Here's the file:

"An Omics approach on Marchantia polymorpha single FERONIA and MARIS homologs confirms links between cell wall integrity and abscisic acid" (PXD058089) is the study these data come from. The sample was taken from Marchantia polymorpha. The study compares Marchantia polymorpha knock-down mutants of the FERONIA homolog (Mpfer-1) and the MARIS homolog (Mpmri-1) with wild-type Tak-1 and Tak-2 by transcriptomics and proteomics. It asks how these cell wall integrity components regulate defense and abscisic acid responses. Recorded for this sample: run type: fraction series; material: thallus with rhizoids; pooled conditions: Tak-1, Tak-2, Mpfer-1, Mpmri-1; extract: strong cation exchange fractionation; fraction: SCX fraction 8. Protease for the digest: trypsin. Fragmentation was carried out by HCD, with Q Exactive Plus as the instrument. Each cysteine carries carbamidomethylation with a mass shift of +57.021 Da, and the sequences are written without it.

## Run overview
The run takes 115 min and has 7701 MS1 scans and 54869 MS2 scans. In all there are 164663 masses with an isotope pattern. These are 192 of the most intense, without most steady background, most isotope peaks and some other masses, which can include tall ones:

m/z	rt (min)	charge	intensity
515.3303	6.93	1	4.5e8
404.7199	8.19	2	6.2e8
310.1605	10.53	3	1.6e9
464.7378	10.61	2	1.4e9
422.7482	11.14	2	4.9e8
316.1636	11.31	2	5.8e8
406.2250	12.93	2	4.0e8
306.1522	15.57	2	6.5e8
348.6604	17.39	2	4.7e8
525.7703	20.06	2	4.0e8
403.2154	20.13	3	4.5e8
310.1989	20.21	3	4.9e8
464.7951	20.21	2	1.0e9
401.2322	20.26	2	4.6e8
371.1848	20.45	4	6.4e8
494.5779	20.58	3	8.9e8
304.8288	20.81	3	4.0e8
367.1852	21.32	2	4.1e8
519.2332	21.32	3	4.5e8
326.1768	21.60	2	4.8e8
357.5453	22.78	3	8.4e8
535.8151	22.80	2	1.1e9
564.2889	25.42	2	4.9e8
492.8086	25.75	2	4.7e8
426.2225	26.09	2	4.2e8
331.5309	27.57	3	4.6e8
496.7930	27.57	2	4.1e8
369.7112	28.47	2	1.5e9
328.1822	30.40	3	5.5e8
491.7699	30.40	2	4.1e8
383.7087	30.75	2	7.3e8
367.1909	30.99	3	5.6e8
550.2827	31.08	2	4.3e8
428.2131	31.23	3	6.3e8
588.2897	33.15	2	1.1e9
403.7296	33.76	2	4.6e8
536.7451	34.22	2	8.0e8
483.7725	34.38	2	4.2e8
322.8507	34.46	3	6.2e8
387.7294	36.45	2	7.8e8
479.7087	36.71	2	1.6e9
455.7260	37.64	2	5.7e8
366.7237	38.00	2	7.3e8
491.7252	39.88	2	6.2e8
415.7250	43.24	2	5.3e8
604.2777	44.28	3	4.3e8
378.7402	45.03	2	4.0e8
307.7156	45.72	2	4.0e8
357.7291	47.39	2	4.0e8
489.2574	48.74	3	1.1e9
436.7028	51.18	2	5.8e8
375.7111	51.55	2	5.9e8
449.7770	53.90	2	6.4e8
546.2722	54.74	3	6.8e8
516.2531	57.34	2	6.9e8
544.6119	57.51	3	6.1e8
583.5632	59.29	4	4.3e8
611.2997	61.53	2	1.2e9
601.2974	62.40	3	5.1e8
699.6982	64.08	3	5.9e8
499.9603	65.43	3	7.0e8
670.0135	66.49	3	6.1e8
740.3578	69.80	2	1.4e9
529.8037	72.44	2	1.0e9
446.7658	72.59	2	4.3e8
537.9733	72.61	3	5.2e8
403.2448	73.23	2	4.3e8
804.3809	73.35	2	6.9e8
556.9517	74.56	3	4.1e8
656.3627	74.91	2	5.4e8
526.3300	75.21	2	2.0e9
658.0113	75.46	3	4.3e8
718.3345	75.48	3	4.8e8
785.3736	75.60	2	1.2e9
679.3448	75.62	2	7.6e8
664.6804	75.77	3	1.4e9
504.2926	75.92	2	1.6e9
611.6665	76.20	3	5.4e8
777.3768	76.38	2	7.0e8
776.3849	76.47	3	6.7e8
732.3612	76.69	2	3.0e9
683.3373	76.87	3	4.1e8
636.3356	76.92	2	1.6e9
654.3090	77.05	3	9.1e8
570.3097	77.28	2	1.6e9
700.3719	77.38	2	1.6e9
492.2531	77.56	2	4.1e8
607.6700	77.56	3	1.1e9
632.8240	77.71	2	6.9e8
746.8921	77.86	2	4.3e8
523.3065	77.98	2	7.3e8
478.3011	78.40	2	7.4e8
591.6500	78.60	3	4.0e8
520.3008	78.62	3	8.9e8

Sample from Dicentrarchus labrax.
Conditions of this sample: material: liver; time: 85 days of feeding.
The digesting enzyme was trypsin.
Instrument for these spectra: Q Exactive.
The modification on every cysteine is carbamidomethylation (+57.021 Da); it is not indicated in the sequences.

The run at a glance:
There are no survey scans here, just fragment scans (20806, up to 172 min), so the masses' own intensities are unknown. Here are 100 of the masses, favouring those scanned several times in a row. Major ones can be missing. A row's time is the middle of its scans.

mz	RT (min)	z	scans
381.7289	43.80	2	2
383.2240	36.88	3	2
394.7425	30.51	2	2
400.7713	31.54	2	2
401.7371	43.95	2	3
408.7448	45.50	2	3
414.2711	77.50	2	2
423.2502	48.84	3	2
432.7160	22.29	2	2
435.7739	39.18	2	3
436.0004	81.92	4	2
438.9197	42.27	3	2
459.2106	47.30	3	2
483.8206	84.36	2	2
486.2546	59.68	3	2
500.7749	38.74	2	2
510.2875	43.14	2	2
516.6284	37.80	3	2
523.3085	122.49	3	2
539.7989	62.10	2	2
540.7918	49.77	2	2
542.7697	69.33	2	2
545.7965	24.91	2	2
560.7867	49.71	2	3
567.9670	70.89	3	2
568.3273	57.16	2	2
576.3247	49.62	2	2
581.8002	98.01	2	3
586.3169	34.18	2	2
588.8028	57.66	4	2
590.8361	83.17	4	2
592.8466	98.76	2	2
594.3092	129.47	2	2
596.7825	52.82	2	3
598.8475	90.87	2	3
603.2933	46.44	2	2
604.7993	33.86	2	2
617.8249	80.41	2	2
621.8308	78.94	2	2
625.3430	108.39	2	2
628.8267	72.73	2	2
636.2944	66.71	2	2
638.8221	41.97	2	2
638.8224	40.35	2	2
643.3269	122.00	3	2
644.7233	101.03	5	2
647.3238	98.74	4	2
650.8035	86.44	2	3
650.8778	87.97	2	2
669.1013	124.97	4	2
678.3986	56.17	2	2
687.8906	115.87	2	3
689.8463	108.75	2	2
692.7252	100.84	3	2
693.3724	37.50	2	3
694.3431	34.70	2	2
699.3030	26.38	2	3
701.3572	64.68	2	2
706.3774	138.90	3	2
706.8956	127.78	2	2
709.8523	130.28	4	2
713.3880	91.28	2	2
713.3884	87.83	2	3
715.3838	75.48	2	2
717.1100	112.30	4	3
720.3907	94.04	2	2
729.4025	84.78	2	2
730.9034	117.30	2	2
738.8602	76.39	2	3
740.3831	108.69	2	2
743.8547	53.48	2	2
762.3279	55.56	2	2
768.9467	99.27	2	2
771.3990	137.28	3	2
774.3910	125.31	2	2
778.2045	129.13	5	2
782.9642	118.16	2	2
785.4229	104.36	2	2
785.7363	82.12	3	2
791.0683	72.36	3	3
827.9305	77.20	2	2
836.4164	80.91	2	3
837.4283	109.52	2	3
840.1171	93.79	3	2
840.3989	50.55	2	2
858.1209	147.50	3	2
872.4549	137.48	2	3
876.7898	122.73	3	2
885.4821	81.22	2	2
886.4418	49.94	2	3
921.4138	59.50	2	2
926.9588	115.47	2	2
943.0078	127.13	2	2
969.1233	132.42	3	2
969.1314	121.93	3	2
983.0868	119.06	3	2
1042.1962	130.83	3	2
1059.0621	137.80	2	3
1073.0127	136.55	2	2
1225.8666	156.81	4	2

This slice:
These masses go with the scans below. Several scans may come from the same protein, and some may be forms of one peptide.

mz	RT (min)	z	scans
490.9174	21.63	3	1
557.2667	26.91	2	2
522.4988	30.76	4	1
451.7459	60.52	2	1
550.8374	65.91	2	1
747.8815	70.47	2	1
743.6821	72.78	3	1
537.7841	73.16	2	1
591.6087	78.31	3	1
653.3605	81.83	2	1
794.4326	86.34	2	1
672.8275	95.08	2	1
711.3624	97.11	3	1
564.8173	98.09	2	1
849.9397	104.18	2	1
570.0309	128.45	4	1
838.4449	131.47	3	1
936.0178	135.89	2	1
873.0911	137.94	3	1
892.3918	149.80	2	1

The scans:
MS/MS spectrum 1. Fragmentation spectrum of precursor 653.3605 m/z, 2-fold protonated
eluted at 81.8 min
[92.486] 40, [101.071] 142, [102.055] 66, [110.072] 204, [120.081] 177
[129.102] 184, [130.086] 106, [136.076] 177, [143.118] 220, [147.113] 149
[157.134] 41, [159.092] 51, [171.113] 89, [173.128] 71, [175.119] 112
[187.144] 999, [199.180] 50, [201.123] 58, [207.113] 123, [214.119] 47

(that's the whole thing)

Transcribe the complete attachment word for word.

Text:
"An Omics approach on Marchantia polymorpha single FERONIA and MARIS homologs confirms links between cell wall integrity and abscisic acid" (PXD058089) is the study these data come from. The sample was taken from Marchantia polymorpha. The study compares Marchantia polymorpha knock-down mutants of the FERONIA homolog (Mpfer-1) and the MARIS homolog (Mpmri-1) with wild-type Tak-1 and Tak-2 by transcriptomics and proteomics. It asks how these cell wall integrity components regulate defense and abscisic acid responses. Recorded for this sample: run type: fraction series; material: thallus with rhizoids; pooled conditions: Tak-1, Tak-2, Mpfer-1, Mpmri-1; extract: strong cation exchange fractionation; fraction: SCX fraction 8. Protease for the digest: trypsin. Fragmentation was carried out by HCD, with Q Exactive Plus as the instrument. Each cysteine carries carbamidomethylation with a mass shift of +57.021 Da, and the sequences are written without it.

## Run overview
The run takes 115 min and has 7701 MS1 scans and 54869 MS2 scans. In all there are 164663 masses with an isotope pattern. These are 192 of the most intense, without most steady background, most isotope peaks and some other masses, which can include tall ones:

m/z	rt (min)	charge	intensity
515.3303	6.93	1	4.5e8
404.7199	8.19	2	6.2e8
310.1605	10.53	3	1.6e9
464.7378	10.61	2	1.4e9
422.7482	11.14	2	4.9e8
316.1636	11.31	2	5.8e8
406.2250	12.93	2	4.0e8
306.1522	15.57	2	6.5e8
348.6604	17.39	2	4.7e8
525.7703	20.06	2	4.0e8
403.2154	20.13	3	4.5e8
310.1989	20.21	3	4.9e8
464.7951	20.21	2	1.0e9
401.2322	20.26	2	4.6e8
371.1848	20.45	4	6.4e8
494.5779	20.58	3	8.9e8
304.8288	20.81	3	4.0e8
367.1852	21.32	2	4.1e8
519.2332	21.32	3	4.5e8
326.1768	21.60	2	4.8e8
357.5453	22.78	3	8.4e8
535.8151	22.80	2	1.1e9
564.2889	25.42	2	4.9e8
492.8086	25.75	2	4.7e8
426.2225	26.09	2	4.2e8
331.5309	27.57	3	4.6e8
496.7930	27.57	2	4.1e8
369.7112	28.47	2	1.5e9
328.1822	30.40	3	5.5e8
491.7699	30.40	2	4.1e8
383.7087	30.75	2	7.3e8
367.1909	30.99	3	5.6e8
550.2827	31.08	2	4.3e8
428.2131	31.23	3	6.3e8
588.2897	33.15	2	1.1e9
403.7296	33.76	2	4.6e8
536.7451	34.22	2	8.0e8
483.7725	34.38	2	4.2e8
322.8507	34.46	3	6.2e8
387.7294	36.45	2	7.8e8
479.7087	36.71	2	1.6e9
455.7260	37.64	2	5.7e8
366.7237	38.00	2	7.3e8
491.7252	39.88	2	6.2e8
415.7250	43.24	2	5.3e8
604.2777	44.28	3	4.3e8
378.7402	45.03	2	4.0e8
307.7156	45.72	2	4.0e8
357.7291	47.39	2	4.0e8
489.2574	48.74	3	1.1e9
436.7028	51.18	2	5.8e8
375.7111	51.55	2	5.9e8
449.7770	53.90	2	6.4e8
546.2722	54.74	3	6.8e8
516.2531	57.34	2	6.9e8
544.6119	57.51	3	6.1e8
583.5632	59.29	4	4.3e8
611.2997	61.53	2	1.2e9
601.2974	62.40	3	5.1e8
699.6982	64.08	3	5.9e8
499.9603	65.43	3	7.0e8
670.0135	66.49	3	6.1e8
740.3578	69.80	2	1.4e9
529.8037	72.44	2	1.0e9
446.7658	72.59	2	4.3e8
537.9733	72.61	3	5.2e8
403.2448	73.23	2	4.3e8
804.3809	73.35	2	6.9e8
556.9517	74.56	3	4.1e8
656.3627	74.91	2	5.4e8
526.3300	75.21	2	2.0e9
658.0113	75.46	3	4.3e8
718.3345	75.48	3	4.8e8
785.3736	75.60	2	1.2e9
679.3448	75.62	2	7.6e8
664.6804	75.77	3	1.4e9
504.2926	75.92	2	1.6e9
611.6665	76.20	3	5.4e8
777.3768	76.38	2	7.0e8
776.3849	76.47	3	6.7e8
732.3612	76.69	2	3.0e9
683.3373	76.87	3	4.1e8
636.3356	76.92	2	1.6e9
654.3090	77.05	3	9.1e8
570.3097	77.28	2	1.6e9
700.3719	77.38	2	1.6e9
492.2531	77.56	2	4.1e8
607.6700	77.56	3	1.1e9
632.8240	77.71	2	6.9e8
746.8921	77.86	2	4.3e8
523.3065	77.98	2	7.3e8
478.3011	78.40	2	7.4e8
591.6500	78.60	3	4.0e8
520.3008	78.62	3	8.9e8

Sample from Dicentrarchus labrax.
Conditions of this sample: material: liver; time: 85 days of feeding.
The digesting enzyme was trypsin.
Instrument for these spectra: Q Exactive.
The modification on every cysteine is carbamidomethylation (+57.021 Da); it is not indicated in the sequences.

The run at a glance:
There are no survey scans here, just fragment scans (20806, up to 172 min), so the masses' own intensities are unknown. Here are 100 of the masses, favouring those scanned several times in a row. Major ones can be missing. A row's time is the middle of its scans.

mz	RT (min)	z	scans
381.7289	43.80	2	2
383.2240	36.88	3	2
394.7425	30.51	2	2
400.7713	31.54	2	2
401.7371	43.95	2	3
408.7448	45.50	2	3
414.2711	77.50	2	2
423.2502	48.84	3	2
432.7160	22.29	2	2
435.7739	39.18	2	3
436.0004	81.92	4	2
438.9197	42.27	3	2
459.2106	47.30	3	2
483.8206	84.36	2	2
486.2546	59.68	3	2
500.7749	38.74	2	2
510.2875	43.14	2	2
516.6284	37.80	3	2
523.3085	122.49	3	2
539.7989	62.10	2	2
540.7918	49.77	2	2
542.7697	69.33	2	2
545.7965	24.91	2	2
560.7867	49.71	2	3
567.9670	70.89	3	2
568.3273	57.16	2	2
576.3247	49.62	2	2
581.8002	98.01	2	3
586.3169	34.18	2	2
588.8028	57.66	4	2
590.8361	83.17	4	2
592.8466	98.76	2	2
594.3092	129.47	2	2
596.7825	52.82	2	3
598.8475	90.87	2	3
603.2933	46.44	2	2
604.7993	33.86	2	2
617.8249	80.41	2	2
621.8308	78.94	2	2
625.3430	108.39	2	2
628.8267	72.73	2	2
636.2944	66.71	2	2
638.8221	41.97	2	2
638.8224	40.35	2	2
643.3269	122.00	3	2
644.7233	101.03	5	2
647.3238	98.74	4	2
650.8035	86.44	2	3
650.8778	87.97	2	2
669.1013	124.97	4	2
678.3986	56.17	2	2
687.8906	115.87	2	3
689.8463	108.75	2	2
692.7252	100.84	3	2
693.3724	37.50	2	3
694.3431	34.70	2	2
699.3030	26.38	2	3
701.3572	64.68	2	2
706.3774	138.90	3	2
706.8956	127.78	2	2
709.8523	130.28	4	2
713.3880	91.28	2	2
713.3884	87.83	2	3
715.3838	75.48	2	2
717.1100	112.30	4	3
720.3907	94.04	2	2
729.4025	84.78	2	2
730.9034	117.30	2	2
738.8602	76.39	2	3
740.3831	108.69	2	2
743.8547	53.48	2	2
762.3279	55.56	2	2
768.9467	99.27	2	2
771.3990	137.28	3	2
774.3910	125.31	2	2
778.2045	129.13	5	2
782.9642	118.16	2	2
785.4229	104.36	2	2
785.7363	82.12	3	2
791.0683	72.36	3	3
827.9305	77.20	2	2
836.4164	80.91	2	3
837.4283	109.52	2	3
840.1171	93.79	3	2
840.3989	50.55	2	2
858.1209	147.50	3	2
872.4549	137.48	2	3
876.7898	122.73	3	2
885.4821	81.22	2	2
886.4418	49.94	2	3
921.4138	59.50	2	2
926.9588	115.47	2	2
943.0078	127.13	2	2
969.1233	132.42	3	2
969.1314	121.93	3	2
983.0868	119.06	3	2
1042.1962	130.83	3	2
1059.0621	137.80	2	3
1073.0127	136.55	2	2
1225.8666	156.81	4	2

This slice:
These masses go with the scans below. Several scans may come from the same protein, and some may be forms of one peptide.

mz	RT (min)	z	scans
490.9174	21.63	3	1
557.2667	26.91	2	2
522.4988	30.76	4	1
451.7459	60.52	2	1
550.8374	65.91	2	1
747.8815	70.47	2	1
743.6821	72.78	3	1
537.7841	73.16	2	1
591.6087	78.31	3	1
653.3605	81.83	2	1
794.4326	86.34	2	1
672.8275	95.08	2	1
711.3624	97.11	3	1
564.8173	98.09	2	1
849.9397	104.18	2	1
570.0309	128.45	4	1
838.4449	131.47	3	1
936.0178	135.89	2	1
873.0911	137.94	3	1
892.3918	149.80	2	1

The scans:
MS/MS spectrum 1. Fragmentation spectrum of precursor 653.3605 m/z, 2-fold protonated
eluted at 81.8 min
[92.486] 40, [101.071] 142, [102.055] 66, [110.072] 204, [120.081] 177
[129.102] 184, [130.086] 106, [136.076] 177, [143.118] 220, [147.113] 149
[157.134] 41, [159.092] 51, [171.113] 89, [173.128] 71, [175.119] 112
[187.144] 999, [199.180] 50, [201.123] 58, [207.113] 123, [214.119] 47